Auto enthusiast Jerry Patrick, who owns a tuning shop, has been transforming cars into classic cartoon and movie vehicles for over a decade. He’s been obsessed with the Mach 5 since the 60s, and decided to do something about it. “Back in 1967-ish when the cartoon came out, I was really enthralled as kid to watch it. And I thought, ‘One day I’m going to be driving a Mach 5’. For the Mach 5 logo we had to take a few creative liberties with it, obviously you’re going from a cartoon to a real car, so we made it pop as good as we could. It’s still as cartoon accurate as it can be, so at the end of the day we got it as close as we could and I think it turned out awesome,” said Patrick. To build his own replica, a pristine 94 Chevrolet Corvette was torn apart, before a new fiber glass body was placed over it. Continue reading to see a video of the real deal. Click here for a few bonus images of a Pontiac Fiero turned Lamborghini Reventon replica of sorts.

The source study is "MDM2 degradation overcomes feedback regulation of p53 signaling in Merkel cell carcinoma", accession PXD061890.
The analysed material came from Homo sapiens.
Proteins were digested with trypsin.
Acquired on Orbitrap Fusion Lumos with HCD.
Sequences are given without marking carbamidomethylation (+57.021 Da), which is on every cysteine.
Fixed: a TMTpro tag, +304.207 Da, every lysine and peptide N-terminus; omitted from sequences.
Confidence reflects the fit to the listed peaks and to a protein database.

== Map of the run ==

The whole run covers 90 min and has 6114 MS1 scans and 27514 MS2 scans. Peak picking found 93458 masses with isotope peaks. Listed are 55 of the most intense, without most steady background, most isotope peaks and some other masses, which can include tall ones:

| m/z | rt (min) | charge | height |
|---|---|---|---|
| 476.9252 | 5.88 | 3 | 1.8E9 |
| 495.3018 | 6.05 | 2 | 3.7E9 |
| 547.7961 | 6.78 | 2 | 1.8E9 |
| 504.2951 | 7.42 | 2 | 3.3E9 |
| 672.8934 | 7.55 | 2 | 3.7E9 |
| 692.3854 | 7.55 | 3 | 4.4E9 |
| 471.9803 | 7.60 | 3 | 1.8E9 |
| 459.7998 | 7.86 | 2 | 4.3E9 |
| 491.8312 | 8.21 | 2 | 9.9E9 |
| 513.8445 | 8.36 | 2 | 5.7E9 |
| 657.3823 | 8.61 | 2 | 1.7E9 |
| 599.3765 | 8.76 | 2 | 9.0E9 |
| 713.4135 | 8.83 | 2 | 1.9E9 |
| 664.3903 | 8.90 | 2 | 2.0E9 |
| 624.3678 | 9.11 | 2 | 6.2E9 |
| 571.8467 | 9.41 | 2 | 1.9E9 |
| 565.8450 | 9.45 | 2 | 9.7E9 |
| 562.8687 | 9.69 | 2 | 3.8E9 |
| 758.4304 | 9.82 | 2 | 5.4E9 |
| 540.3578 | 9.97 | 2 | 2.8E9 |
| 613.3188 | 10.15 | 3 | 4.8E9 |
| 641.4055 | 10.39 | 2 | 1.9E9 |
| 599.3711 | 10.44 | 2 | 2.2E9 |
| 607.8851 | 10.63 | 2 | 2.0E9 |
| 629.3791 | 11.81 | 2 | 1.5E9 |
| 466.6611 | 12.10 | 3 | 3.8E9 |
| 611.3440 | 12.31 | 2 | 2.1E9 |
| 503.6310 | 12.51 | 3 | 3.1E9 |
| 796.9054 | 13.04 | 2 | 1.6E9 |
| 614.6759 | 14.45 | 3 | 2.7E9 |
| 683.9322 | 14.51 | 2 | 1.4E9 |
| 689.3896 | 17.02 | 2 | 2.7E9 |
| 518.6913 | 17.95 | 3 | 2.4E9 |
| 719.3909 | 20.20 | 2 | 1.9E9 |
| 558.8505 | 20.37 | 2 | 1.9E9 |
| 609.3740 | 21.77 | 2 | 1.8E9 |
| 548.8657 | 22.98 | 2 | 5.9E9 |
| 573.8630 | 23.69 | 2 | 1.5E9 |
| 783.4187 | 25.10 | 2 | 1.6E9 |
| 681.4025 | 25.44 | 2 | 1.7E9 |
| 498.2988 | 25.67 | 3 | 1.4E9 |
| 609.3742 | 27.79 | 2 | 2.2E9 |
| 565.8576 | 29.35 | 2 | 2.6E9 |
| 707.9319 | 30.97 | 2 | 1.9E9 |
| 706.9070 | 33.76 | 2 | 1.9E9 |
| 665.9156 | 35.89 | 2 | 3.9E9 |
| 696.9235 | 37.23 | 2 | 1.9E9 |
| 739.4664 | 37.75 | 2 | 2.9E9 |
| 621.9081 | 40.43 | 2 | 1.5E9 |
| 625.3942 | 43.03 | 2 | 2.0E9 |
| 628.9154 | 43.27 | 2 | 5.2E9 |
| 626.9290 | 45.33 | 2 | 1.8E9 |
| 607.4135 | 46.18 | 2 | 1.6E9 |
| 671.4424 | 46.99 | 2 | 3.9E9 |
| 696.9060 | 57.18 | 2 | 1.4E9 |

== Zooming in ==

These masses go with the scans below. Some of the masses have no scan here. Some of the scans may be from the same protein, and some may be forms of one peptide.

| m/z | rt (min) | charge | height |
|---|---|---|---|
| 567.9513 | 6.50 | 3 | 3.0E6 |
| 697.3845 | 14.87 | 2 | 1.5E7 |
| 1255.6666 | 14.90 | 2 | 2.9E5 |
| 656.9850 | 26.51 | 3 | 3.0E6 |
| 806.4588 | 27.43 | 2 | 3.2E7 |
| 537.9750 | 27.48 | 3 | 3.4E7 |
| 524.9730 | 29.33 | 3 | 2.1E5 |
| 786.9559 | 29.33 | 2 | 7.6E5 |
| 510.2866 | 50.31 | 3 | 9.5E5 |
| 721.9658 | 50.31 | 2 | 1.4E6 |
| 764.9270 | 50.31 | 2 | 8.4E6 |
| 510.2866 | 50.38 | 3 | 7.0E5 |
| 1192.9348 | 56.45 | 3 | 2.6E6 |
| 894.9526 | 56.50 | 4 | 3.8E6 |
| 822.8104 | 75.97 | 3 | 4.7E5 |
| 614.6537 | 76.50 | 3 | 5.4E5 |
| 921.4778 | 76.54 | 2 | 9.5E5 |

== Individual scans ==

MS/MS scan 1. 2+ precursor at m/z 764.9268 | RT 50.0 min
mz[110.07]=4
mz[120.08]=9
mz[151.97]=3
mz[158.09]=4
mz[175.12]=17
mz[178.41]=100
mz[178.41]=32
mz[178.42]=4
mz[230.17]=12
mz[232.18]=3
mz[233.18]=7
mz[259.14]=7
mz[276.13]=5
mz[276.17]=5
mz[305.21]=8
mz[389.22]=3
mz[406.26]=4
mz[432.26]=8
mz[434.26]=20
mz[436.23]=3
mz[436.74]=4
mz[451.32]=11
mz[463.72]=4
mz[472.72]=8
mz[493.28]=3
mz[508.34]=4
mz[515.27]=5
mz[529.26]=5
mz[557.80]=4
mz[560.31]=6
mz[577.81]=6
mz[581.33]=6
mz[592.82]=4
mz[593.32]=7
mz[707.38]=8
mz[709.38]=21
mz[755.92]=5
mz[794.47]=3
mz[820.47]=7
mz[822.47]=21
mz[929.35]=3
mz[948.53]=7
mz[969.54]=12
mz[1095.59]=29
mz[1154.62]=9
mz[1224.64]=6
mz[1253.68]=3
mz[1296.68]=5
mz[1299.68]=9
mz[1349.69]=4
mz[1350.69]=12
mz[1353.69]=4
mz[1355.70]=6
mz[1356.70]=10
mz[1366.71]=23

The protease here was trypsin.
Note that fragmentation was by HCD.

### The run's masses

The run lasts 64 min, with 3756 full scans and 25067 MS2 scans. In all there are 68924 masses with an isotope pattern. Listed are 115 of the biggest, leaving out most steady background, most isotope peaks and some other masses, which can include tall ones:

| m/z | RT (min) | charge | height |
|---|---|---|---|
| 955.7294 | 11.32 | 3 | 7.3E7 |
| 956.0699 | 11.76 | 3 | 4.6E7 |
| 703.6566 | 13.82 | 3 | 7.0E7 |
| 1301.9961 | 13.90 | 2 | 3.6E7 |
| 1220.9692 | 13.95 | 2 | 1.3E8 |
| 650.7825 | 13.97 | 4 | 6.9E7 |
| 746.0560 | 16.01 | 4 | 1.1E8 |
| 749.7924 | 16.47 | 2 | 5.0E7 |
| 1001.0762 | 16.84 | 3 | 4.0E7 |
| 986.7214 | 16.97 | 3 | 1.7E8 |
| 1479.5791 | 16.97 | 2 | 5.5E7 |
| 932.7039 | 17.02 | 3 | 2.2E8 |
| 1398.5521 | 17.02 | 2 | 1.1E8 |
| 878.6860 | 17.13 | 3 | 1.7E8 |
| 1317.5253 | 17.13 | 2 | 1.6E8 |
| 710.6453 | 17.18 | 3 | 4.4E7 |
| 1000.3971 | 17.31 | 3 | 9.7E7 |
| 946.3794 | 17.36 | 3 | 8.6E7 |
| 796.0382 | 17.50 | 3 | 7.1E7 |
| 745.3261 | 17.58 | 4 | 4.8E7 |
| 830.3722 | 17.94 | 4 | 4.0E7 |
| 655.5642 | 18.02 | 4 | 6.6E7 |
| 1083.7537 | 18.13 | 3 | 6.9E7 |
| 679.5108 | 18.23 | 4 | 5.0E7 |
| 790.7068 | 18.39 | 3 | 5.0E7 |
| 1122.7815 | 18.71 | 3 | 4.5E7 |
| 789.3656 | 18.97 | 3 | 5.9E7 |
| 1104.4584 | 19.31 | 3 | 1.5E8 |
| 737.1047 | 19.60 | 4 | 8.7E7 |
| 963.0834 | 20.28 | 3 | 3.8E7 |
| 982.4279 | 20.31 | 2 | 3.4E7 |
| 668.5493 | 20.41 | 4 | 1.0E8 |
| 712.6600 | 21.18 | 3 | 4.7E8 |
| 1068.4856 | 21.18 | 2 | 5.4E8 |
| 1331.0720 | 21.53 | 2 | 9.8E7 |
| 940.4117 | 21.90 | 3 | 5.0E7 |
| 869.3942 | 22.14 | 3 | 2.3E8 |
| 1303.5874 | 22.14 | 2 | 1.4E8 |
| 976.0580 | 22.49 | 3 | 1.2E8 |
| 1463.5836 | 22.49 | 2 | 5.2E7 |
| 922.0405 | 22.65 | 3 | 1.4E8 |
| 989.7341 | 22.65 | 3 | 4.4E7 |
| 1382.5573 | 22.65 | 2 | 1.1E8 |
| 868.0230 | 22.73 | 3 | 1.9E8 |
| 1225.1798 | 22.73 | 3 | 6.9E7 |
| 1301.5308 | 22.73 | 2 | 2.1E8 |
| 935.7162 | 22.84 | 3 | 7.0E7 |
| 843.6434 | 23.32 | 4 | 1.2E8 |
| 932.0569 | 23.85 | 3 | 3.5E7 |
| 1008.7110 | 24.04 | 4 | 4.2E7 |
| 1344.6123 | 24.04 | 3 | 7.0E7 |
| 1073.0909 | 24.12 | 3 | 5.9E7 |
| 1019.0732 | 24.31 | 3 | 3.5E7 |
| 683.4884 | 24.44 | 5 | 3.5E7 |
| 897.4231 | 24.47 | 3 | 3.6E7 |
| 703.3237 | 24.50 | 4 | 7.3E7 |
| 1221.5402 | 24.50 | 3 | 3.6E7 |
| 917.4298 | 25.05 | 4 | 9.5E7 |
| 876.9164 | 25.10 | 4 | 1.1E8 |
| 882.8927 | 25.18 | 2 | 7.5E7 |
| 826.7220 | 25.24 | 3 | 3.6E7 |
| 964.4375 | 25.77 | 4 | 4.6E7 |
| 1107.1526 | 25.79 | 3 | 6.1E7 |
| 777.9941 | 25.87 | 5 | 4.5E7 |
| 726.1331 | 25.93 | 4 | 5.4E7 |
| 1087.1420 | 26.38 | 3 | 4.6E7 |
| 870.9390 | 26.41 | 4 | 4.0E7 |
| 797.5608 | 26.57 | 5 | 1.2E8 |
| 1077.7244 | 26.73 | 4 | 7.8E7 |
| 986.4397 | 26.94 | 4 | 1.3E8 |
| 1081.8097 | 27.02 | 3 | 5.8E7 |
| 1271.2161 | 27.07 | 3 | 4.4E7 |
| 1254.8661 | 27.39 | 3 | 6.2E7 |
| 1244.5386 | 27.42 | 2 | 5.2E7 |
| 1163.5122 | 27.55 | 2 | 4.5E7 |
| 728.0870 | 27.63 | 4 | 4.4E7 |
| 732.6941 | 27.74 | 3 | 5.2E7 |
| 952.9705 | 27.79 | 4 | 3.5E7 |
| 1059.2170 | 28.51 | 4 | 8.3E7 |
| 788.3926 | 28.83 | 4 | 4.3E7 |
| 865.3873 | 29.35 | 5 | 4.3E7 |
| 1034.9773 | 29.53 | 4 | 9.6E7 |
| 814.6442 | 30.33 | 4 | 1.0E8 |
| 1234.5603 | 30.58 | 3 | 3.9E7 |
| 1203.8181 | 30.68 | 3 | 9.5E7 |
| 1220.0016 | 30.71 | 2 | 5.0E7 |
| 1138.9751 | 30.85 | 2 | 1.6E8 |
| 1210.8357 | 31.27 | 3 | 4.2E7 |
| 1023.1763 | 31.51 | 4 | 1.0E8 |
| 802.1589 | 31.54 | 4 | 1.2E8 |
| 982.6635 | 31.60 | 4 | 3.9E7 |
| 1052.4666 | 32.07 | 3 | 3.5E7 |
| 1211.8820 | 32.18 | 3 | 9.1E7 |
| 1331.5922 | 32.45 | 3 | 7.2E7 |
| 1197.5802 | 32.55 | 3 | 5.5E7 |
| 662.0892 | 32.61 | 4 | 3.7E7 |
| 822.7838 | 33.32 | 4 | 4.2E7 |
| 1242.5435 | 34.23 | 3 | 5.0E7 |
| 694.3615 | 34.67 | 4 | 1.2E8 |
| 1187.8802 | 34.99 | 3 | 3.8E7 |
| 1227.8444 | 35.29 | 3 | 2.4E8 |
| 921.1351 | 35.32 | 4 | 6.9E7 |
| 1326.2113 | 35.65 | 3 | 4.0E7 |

Actual race cars that closely resemble the Mach Five are the 1966 Japanese Grand Prix-winning Prince R380(1965)/Nissan R380-II(1966-68), the Le Mans-winners Ferrari 250 Testa Rossa (designed by Scaglietti around 1958 through 1961), the Aston Martin DBR1 (Le Mans winner in 1959), the Ford GT40 (which was a very popular and successful racecar, mainly in Le Mans and other Touring series, in the 1960s), and the Chaparral 2C. The car is designed to compete in a type of “open formula” racing, where cars are usually built with the maximum power and minimum of weight.